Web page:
Ford Thunderbird Concept
From Ford press: Two men, Louis D. Crusoe and George Walker, were primarily responsible for the birth of the Thunderbird. Both were devoted to the automobile and its constant development and refinement.
Crusoe, a millionaire lured out of retirement by Henry Ford II, was a businessman with a solid "feel" for the automobile market. As a Ford vice president and Ford Division general manager, it was his responsibility to strengthen a young Ford Division . His goal was to give it a car that breathed excitement, a car that would add prestige to the Ford name.
Walker, later a Ford vice president and chief stylist, is described by contemporaries as a "stylist with the soul of an artist burning in his heart."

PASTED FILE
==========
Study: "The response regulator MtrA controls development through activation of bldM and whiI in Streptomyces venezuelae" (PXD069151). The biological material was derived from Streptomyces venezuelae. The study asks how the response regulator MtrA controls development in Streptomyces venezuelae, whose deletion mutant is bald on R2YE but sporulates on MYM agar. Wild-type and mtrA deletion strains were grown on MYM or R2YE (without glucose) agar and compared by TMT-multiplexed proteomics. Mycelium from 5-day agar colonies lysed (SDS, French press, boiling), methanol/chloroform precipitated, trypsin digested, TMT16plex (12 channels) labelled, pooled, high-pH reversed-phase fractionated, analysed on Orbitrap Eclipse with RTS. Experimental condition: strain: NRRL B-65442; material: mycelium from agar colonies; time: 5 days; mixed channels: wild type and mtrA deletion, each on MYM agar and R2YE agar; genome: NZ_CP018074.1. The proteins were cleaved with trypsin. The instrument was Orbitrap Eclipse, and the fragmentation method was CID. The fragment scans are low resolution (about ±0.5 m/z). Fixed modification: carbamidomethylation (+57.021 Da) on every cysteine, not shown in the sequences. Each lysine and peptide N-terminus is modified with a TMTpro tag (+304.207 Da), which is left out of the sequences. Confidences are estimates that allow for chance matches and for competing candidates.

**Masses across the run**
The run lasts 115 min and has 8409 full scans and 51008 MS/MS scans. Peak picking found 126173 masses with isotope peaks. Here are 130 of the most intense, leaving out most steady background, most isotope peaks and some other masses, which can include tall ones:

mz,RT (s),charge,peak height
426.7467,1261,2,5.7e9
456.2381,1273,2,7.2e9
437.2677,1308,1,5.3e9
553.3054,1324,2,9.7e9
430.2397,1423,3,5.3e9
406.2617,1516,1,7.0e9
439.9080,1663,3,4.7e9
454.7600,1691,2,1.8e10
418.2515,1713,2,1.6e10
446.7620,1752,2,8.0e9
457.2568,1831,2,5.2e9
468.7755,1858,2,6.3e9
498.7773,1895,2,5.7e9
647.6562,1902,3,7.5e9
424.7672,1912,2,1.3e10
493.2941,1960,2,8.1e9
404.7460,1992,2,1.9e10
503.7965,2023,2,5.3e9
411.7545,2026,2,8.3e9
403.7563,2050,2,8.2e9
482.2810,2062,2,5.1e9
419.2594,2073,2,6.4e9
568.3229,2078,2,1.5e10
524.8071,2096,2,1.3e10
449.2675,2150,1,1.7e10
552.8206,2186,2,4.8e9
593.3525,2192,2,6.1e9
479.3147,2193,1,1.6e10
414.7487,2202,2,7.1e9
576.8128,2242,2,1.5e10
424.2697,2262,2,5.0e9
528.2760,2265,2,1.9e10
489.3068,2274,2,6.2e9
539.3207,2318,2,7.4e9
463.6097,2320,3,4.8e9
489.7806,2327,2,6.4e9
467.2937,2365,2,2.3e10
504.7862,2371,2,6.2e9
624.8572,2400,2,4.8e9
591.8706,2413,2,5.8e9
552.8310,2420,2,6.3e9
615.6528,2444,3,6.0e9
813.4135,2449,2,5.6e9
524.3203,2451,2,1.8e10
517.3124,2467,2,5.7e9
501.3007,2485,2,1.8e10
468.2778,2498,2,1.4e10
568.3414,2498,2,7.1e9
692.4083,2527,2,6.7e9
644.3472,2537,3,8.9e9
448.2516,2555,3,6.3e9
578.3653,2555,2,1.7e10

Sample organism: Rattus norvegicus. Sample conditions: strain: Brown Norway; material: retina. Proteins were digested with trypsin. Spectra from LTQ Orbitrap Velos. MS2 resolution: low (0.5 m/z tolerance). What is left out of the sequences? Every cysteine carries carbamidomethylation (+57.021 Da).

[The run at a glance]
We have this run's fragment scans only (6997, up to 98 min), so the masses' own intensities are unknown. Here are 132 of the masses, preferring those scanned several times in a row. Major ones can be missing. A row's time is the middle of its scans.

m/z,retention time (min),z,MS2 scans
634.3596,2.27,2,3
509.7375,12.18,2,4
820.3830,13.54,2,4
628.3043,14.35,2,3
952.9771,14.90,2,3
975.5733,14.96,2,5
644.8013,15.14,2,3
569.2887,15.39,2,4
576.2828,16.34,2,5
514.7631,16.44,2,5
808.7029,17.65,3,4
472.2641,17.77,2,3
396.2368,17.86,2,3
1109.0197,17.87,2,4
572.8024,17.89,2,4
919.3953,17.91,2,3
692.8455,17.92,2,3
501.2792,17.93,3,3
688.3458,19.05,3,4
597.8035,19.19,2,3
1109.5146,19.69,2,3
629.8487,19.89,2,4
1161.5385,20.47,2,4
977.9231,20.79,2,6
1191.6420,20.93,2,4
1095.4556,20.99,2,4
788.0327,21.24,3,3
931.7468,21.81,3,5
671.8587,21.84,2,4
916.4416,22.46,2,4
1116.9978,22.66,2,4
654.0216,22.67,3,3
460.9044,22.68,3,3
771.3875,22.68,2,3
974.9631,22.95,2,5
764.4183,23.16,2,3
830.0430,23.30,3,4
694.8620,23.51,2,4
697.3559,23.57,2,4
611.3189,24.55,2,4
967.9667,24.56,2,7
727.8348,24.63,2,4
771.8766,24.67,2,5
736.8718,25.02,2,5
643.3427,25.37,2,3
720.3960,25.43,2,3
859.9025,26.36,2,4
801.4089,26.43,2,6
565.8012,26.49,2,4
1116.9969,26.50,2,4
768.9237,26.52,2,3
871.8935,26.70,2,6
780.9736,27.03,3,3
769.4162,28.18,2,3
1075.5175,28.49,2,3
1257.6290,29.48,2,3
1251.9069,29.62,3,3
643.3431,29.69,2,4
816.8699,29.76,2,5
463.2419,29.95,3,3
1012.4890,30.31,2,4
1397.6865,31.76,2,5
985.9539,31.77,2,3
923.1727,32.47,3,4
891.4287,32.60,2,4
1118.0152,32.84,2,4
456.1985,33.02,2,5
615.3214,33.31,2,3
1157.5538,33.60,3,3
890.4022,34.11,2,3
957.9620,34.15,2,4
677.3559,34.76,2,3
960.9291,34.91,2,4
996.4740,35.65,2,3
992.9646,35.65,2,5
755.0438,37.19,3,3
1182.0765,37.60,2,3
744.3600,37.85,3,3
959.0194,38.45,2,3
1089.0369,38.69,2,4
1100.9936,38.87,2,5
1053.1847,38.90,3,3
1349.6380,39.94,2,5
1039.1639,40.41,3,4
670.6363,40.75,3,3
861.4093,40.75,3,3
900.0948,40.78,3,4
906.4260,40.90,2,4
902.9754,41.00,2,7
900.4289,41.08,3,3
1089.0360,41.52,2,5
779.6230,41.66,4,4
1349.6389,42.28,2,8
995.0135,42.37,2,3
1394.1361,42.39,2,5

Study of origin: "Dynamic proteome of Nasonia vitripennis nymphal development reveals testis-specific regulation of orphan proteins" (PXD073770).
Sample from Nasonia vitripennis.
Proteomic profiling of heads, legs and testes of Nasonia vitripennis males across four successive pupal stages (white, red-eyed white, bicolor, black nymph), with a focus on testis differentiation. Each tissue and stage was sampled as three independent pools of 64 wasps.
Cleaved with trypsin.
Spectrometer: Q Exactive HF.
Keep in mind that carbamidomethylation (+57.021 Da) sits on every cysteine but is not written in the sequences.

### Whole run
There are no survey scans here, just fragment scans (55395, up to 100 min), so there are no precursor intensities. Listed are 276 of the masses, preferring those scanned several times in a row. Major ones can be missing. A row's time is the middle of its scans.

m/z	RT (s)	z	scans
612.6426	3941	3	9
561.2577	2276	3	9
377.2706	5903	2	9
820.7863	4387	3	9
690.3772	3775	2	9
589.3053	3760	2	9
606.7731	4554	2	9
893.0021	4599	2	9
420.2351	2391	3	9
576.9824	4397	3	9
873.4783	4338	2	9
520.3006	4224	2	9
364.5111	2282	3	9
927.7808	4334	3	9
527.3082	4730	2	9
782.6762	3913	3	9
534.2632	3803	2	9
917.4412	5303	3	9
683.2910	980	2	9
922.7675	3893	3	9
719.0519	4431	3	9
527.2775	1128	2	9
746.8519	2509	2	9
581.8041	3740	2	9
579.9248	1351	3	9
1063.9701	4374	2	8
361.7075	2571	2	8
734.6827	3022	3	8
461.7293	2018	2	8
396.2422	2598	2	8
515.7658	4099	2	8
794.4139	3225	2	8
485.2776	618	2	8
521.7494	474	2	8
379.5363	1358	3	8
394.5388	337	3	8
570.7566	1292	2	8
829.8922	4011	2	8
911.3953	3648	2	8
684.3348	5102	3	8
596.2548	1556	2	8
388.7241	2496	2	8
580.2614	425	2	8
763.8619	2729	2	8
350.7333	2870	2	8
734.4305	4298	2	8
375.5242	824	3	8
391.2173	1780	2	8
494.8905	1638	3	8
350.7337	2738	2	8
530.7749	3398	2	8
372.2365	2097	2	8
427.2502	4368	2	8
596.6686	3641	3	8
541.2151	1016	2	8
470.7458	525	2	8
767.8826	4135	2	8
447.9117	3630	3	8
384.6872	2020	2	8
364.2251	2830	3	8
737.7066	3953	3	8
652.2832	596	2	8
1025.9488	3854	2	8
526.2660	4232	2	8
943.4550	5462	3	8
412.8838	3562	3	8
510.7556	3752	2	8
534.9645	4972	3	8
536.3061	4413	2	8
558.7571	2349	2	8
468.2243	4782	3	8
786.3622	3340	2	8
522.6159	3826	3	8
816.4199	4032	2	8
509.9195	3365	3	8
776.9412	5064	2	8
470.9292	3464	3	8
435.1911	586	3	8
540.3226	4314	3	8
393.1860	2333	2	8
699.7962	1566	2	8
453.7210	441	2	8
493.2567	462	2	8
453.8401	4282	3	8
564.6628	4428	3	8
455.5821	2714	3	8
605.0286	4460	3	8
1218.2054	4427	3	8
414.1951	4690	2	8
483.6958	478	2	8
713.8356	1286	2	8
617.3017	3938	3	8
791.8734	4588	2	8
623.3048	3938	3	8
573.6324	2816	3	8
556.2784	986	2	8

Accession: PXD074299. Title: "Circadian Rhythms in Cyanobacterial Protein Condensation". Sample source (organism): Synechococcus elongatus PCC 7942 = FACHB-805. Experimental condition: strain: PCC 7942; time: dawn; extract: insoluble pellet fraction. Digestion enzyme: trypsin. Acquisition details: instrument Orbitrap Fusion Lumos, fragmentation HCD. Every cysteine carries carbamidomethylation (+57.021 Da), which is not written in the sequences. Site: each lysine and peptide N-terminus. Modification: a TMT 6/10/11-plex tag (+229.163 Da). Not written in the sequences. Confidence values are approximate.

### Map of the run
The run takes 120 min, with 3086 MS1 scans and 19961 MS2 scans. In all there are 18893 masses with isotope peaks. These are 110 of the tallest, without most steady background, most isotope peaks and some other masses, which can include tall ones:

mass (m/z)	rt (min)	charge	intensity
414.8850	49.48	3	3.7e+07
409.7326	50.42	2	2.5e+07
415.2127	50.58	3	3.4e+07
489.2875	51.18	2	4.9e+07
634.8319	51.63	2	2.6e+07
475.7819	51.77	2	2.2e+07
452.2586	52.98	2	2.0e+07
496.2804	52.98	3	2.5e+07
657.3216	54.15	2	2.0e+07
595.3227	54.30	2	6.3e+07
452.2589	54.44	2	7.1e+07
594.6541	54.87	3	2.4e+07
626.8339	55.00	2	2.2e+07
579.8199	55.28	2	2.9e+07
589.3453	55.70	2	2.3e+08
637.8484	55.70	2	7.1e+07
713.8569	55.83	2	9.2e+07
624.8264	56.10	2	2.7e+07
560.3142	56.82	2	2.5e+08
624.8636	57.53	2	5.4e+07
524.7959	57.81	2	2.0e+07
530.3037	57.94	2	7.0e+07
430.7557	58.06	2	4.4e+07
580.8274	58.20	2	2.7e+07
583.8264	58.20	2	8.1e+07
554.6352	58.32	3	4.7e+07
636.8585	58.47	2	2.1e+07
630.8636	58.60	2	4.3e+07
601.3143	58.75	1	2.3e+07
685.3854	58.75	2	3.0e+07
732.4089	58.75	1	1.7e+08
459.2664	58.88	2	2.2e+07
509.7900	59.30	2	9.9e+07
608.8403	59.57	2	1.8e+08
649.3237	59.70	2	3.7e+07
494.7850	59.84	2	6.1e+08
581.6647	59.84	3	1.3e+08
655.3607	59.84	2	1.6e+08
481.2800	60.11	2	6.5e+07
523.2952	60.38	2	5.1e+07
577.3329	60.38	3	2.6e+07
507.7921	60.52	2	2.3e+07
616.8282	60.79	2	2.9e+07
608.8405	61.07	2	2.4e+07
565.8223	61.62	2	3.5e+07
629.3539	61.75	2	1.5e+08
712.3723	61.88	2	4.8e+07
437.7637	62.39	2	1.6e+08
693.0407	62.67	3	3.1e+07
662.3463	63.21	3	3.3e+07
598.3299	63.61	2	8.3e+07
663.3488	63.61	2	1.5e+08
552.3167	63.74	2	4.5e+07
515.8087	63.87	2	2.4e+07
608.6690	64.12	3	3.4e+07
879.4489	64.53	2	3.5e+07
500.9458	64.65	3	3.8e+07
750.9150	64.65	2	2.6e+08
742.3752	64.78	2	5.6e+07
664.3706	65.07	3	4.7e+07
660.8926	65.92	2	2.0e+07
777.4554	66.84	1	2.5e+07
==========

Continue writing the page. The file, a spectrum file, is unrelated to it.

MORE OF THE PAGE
It was October 1951. With their mission in mind, the two men were walking along the aisles of the Grand Palais in Paris when Crusoe gestured toward one of the sportier automobiles on display, turned to Walker and asked: "Why can't we have something like that?"
"We have a job just like that in the works right now," was Walker's quick response. It was not quite so, until Walker found it convenient to get to a telephone and talk with his aides back in Dearborn. But, by the time Crusoe returned to the United States, there was indeed a "job just like that" in the works.
In the months that followed, there was a lot of talk about a "true Ford sports car." Some preparations were made. "Paper sports cars" took shape in the design studios. All hands had been instructed to go to work on a completely new Ford car for the 1955 model year.